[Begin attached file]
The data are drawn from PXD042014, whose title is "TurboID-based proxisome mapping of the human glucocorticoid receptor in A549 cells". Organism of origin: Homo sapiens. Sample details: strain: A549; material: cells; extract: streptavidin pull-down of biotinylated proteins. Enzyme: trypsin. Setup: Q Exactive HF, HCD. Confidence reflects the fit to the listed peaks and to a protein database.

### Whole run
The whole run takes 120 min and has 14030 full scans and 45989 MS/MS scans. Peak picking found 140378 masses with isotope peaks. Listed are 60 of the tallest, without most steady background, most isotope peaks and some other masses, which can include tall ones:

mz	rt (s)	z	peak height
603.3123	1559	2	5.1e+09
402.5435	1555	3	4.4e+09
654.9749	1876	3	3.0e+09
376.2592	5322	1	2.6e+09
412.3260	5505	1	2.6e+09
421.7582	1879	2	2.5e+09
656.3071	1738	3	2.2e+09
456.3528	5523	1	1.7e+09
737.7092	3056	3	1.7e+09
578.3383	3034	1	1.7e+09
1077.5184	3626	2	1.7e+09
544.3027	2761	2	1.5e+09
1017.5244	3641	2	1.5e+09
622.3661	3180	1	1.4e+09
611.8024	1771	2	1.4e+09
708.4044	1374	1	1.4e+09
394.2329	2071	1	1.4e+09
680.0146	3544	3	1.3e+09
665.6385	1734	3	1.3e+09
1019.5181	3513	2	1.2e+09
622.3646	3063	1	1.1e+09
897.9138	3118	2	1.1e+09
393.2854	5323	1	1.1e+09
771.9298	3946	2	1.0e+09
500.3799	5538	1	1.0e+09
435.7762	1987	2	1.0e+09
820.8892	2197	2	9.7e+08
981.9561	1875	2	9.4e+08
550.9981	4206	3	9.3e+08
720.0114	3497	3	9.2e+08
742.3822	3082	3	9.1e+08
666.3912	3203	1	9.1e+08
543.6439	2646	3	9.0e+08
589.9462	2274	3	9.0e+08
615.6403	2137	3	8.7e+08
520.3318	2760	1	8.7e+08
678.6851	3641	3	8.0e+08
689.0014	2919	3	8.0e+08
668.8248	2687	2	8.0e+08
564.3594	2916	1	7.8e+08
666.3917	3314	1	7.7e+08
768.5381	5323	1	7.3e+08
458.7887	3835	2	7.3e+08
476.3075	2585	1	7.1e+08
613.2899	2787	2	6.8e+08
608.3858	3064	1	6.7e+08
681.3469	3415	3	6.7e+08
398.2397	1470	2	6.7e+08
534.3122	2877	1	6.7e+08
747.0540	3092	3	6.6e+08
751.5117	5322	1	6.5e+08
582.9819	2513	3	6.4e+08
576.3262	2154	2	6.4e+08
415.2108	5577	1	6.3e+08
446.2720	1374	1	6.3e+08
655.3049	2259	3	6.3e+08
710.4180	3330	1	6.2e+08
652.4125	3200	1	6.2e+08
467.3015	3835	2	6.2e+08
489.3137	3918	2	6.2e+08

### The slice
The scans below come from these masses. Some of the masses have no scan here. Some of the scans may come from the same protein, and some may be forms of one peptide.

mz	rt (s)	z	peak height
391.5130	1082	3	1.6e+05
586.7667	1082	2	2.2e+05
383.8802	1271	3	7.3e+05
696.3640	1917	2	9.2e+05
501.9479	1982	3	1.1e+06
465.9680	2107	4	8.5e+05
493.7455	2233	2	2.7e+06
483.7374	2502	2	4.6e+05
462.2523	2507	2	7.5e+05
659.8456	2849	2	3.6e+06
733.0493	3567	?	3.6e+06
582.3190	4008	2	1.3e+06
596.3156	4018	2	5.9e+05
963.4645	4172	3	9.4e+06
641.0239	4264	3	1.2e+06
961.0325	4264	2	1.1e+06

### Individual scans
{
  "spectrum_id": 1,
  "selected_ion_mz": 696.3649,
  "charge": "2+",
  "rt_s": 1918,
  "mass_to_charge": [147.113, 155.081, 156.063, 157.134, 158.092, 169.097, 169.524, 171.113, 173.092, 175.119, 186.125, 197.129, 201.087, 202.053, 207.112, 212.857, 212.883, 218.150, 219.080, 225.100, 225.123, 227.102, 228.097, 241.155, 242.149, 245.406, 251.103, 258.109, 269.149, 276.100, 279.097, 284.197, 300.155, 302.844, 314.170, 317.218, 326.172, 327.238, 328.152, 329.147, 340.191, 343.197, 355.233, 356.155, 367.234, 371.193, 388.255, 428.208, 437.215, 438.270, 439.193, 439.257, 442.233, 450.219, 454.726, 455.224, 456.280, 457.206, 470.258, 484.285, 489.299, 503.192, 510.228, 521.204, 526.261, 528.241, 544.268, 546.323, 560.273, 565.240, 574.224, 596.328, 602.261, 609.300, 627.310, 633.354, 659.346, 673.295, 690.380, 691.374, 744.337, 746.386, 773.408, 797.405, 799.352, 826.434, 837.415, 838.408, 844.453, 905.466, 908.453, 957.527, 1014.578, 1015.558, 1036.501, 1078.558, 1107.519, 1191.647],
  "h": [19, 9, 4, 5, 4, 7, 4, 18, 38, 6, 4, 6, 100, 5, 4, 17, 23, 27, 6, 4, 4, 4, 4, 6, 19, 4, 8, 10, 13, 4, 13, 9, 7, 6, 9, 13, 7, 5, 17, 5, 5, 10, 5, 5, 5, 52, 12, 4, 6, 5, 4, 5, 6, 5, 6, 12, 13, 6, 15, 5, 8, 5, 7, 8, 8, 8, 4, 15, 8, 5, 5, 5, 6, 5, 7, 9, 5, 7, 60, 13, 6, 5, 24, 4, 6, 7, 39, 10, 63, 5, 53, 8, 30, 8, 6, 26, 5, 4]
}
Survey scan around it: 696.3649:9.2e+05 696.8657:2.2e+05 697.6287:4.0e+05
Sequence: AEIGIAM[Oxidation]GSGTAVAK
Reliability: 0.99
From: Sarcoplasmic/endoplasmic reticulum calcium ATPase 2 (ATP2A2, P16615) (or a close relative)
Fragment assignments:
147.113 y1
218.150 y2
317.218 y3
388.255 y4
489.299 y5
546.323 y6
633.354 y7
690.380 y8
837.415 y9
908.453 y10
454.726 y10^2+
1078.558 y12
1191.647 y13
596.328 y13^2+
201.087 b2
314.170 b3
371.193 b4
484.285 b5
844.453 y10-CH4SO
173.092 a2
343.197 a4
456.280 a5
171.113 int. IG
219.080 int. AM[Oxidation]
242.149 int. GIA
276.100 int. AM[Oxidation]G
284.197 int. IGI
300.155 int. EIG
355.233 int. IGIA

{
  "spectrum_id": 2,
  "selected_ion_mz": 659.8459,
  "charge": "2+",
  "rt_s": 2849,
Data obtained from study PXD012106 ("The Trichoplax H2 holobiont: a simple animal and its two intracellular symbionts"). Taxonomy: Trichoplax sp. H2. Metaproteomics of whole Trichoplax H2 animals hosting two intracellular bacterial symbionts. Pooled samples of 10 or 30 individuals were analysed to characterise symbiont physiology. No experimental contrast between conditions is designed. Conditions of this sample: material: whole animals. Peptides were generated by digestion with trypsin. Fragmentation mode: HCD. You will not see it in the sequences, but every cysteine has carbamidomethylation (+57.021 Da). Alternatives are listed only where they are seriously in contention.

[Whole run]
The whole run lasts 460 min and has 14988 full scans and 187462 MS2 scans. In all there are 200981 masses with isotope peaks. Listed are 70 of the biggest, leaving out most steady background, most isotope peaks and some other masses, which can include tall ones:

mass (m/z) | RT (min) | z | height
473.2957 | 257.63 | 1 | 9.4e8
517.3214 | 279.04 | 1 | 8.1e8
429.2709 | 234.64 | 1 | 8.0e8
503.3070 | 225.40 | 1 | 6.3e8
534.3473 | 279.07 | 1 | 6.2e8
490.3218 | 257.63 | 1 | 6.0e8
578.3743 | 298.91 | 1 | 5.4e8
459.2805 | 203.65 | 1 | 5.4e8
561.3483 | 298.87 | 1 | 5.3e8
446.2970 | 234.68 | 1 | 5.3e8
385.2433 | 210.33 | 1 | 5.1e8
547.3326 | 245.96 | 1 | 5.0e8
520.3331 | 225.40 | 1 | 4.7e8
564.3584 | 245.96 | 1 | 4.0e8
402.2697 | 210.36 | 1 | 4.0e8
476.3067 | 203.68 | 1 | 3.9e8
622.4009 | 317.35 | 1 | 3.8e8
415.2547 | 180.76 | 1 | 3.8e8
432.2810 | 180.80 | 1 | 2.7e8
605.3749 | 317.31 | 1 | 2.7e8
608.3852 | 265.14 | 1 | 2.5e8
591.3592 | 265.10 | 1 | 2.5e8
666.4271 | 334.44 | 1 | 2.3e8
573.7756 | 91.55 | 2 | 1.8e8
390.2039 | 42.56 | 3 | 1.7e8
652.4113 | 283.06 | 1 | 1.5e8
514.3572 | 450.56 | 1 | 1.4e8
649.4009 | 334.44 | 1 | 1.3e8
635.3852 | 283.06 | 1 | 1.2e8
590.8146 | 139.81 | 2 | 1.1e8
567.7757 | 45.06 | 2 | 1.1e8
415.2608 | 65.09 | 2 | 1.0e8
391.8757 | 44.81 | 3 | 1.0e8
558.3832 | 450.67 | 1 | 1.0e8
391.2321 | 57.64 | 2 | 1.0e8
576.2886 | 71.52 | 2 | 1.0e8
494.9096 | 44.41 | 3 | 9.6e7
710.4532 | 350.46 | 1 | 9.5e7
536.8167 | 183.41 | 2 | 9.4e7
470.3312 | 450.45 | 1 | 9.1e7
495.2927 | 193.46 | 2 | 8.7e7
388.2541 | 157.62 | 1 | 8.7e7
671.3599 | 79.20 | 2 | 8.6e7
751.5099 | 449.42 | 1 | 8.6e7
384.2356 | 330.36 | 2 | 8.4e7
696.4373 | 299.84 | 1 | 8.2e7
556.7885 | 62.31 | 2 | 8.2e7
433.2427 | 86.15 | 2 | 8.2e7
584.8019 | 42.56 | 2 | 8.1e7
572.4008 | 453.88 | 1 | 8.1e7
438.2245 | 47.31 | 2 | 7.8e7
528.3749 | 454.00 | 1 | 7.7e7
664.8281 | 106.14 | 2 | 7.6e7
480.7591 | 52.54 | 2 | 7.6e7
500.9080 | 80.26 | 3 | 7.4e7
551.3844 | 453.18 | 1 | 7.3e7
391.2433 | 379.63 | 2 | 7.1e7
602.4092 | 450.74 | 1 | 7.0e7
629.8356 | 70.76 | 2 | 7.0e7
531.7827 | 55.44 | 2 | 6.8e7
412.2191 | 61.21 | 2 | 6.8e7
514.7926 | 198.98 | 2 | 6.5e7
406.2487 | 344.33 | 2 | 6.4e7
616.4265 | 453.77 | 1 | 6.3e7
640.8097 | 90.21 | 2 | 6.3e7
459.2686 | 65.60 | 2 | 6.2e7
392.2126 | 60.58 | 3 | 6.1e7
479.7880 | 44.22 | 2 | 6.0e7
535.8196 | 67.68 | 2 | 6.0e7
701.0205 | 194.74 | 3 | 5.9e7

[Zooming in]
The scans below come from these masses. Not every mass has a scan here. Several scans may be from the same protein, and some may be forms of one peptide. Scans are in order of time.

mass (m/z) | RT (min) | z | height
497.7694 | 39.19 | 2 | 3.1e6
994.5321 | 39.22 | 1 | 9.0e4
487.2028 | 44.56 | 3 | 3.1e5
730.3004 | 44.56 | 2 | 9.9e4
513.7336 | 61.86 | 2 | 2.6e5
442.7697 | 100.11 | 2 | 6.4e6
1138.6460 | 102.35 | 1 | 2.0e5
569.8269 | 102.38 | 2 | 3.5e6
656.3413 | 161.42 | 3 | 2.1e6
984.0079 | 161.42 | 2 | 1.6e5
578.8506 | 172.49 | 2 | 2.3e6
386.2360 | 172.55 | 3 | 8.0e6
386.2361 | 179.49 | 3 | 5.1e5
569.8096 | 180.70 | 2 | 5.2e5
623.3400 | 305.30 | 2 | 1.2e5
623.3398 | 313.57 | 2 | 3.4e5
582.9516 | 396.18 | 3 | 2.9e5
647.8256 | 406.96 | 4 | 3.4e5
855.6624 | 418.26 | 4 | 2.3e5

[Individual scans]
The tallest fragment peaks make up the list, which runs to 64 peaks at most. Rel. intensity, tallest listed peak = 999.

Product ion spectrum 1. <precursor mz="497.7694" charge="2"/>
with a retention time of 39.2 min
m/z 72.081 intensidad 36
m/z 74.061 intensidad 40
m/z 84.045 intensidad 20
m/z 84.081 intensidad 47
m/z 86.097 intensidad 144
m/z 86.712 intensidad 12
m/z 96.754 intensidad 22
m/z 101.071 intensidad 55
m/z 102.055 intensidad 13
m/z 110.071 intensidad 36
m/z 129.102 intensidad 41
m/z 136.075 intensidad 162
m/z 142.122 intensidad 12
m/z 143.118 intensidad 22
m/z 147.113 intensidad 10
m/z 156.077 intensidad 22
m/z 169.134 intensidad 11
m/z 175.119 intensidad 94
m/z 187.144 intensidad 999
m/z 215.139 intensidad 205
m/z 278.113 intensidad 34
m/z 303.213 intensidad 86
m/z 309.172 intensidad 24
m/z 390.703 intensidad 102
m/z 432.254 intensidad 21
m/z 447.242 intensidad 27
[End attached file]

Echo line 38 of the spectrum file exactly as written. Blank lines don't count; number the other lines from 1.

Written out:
589.9462	2274	3	9.0e+08